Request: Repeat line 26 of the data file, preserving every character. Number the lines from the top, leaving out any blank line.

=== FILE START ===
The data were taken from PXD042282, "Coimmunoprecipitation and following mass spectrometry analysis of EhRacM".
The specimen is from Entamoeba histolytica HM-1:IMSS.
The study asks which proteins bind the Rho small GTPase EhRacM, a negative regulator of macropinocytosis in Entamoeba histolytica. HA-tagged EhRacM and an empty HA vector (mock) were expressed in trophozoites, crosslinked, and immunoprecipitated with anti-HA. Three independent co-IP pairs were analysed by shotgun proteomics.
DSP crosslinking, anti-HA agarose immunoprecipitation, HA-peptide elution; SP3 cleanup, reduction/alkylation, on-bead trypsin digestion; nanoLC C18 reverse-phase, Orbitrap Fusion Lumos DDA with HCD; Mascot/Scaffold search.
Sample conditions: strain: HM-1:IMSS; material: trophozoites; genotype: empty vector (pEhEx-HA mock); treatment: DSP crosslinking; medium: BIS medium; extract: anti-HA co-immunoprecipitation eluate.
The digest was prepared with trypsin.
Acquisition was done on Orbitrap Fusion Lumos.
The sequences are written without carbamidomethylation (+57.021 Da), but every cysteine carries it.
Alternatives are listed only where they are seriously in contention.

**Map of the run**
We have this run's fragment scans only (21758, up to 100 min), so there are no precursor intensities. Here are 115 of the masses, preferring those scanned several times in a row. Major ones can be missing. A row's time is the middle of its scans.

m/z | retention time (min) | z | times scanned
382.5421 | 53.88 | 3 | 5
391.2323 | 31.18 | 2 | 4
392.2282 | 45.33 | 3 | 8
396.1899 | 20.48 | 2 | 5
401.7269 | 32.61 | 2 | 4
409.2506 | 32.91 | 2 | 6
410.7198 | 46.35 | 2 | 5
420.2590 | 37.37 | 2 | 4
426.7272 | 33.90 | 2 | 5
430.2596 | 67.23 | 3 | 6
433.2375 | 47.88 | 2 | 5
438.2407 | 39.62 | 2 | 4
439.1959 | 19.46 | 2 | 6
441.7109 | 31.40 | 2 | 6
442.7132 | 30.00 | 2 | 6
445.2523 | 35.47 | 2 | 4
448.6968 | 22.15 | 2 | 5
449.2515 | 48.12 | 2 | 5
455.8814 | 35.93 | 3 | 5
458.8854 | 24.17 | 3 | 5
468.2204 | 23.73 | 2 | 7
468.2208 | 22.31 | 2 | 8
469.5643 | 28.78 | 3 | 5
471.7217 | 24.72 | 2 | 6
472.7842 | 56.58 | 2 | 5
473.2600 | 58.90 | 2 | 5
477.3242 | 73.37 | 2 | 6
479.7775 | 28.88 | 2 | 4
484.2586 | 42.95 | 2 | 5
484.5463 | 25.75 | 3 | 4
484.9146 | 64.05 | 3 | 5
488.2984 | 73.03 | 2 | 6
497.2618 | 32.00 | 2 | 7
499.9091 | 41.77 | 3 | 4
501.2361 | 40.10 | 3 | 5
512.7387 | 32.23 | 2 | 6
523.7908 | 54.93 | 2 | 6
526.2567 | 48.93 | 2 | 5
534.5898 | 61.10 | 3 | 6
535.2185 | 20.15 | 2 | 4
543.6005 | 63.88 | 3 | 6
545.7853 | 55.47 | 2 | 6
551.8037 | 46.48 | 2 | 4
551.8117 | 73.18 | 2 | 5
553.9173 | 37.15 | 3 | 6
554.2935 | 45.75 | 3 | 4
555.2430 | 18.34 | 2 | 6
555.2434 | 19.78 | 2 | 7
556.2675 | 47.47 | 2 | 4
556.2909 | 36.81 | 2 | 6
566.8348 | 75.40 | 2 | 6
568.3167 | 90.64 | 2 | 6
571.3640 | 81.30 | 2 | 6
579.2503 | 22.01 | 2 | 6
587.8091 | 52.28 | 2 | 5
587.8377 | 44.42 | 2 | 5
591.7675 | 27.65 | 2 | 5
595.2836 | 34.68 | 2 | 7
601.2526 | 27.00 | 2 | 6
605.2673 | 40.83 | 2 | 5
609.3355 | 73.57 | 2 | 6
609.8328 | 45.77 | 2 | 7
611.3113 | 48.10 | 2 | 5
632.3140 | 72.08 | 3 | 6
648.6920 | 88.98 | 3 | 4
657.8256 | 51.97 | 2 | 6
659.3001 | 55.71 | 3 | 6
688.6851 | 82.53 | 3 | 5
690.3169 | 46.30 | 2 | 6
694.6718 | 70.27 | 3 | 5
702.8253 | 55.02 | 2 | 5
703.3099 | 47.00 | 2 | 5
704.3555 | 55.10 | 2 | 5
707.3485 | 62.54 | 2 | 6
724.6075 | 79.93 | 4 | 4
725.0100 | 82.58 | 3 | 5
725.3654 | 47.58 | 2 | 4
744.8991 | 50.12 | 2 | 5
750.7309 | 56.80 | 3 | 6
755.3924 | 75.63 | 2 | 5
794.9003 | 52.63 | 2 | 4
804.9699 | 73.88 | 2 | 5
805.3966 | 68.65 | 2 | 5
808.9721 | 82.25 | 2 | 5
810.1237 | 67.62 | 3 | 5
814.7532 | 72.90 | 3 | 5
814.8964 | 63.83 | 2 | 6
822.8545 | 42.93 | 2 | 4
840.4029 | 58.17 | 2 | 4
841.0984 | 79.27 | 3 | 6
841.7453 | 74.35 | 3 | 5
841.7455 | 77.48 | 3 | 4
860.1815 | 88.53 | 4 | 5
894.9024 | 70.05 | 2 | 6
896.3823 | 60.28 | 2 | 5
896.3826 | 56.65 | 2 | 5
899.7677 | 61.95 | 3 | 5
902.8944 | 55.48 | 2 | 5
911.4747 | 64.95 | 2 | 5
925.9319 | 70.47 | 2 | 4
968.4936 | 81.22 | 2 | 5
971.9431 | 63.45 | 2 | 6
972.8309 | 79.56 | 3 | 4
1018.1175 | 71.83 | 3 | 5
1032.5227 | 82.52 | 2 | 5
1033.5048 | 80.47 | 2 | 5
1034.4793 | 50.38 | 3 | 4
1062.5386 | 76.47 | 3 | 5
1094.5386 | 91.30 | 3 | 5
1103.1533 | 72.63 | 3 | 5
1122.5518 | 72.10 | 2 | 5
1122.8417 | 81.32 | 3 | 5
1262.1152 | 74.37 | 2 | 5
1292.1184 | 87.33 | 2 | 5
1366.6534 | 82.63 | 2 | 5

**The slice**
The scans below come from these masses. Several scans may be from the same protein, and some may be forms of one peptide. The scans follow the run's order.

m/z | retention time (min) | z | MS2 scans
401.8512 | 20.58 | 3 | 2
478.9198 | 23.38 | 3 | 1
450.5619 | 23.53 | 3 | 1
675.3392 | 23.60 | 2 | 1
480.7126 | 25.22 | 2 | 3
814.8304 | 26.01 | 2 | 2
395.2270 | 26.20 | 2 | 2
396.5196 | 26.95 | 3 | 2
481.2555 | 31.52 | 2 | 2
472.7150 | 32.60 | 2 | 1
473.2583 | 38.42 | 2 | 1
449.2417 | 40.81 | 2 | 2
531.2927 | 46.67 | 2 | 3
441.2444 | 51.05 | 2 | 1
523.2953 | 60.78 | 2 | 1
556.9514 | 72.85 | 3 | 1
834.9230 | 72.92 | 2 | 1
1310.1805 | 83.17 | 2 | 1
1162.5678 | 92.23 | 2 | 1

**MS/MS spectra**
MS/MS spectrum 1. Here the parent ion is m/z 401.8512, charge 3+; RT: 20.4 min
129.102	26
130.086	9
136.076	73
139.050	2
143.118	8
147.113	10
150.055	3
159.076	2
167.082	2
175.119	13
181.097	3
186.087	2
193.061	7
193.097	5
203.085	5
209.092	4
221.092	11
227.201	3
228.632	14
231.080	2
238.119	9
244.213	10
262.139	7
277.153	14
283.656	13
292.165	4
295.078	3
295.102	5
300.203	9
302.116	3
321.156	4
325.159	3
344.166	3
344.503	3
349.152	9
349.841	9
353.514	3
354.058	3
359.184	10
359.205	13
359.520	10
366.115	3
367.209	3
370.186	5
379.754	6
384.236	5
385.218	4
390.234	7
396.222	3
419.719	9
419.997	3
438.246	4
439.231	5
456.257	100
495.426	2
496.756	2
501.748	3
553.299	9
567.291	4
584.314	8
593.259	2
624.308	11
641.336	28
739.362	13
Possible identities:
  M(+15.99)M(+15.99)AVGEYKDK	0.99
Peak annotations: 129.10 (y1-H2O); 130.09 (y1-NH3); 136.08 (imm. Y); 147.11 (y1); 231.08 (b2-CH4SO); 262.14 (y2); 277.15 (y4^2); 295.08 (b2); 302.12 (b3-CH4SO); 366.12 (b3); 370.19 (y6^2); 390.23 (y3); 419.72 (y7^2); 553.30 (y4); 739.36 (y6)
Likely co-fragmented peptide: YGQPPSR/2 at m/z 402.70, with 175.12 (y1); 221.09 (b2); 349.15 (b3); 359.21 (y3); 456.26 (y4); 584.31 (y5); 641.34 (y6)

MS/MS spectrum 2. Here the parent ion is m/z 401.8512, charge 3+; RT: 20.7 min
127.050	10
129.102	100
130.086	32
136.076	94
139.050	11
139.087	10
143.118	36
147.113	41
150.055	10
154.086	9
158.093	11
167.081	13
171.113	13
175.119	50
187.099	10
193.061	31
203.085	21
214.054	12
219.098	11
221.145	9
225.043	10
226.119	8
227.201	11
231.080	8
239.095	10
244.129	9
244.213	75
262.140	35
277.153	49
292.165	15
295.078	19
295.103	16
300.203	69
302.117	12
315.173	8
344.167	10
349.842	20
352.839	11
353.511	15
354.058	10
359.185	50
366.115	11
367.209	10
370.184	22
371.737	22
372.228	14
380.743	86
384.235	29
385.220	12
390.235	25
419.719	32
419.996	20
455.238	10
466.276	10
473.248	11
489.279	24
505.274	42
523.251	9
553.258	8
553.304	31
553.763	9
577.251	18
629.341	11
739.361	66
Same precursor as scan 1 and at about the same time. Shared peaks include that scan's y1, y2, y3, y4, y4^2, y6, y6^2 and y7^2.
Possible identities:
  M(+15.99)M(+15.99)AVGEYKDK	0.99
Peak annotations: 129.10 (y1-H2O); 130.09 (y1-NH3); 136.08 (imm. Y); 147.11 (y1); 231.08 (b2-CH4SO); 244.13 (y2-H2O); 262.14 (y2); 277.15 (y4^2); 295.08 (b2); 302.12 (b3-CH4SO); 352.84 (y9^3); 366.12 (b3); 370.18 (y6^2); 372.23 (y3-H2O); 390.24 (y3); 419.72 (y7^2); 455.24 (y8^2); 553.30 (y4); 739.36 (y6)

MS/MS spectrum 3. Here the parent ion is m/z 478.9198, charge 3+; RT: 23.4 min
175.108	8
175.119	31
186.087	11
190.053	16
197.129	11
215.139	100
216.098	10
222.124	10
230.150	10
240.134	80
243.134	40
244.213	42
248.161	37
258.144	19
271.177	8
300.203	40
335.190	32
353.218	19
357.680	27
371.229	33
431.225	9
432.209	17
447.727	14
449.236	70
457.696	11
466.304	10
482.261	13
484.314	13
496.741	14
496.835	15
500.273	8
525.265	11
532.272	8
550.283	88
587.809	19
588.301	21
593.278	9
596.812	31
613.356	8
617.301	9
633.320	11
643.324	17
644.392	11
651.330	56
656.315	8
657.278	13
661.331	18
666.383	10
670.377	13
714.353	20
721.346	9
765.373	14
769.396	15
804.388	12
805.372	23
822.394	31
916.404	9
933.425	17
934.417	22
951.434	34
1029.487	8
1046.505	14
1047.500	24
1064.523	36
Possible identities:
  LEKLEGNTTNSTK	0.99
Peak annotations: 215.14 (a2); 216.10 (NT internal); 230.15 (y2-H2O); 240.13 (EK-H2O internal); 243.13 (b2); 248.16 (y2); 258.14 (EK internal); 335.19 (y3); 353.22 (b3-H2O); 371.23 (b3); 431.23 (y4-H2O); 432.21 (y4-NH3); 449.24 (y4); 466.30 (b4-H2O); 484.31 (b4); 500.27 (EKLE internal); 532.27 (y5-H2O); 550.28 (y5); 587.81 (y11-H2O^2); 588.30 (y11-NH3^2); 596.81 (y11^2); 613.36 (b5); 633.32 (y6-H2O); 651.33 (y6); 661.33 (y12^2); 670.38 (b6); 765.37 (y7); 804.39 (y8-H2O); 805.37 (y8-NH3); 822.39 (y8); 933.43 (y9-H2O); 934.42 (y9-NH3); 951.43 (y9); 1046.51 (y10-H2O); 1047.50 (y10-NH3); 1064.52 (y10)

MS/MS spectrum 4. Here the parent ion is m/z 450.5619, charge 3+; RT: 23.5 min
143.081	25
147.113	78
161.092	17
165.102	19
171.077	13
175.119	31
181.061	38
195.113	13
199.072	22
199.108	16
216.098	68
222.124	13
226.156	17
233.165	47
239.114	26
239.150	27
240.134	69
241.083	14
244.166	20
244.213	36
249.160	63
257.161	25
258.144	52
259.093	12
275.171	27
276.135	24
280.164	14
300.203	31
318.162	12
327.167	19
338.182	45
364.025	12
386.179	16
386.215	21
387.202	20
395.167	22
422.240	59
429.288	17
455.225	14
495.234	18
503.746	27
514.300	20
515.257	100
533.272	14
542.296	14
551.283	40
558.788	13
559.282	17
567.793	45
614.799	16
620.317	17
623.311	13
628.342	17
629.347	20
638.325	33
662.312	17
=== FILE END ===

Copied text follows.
441.7109 | 31.40 | 2 | 6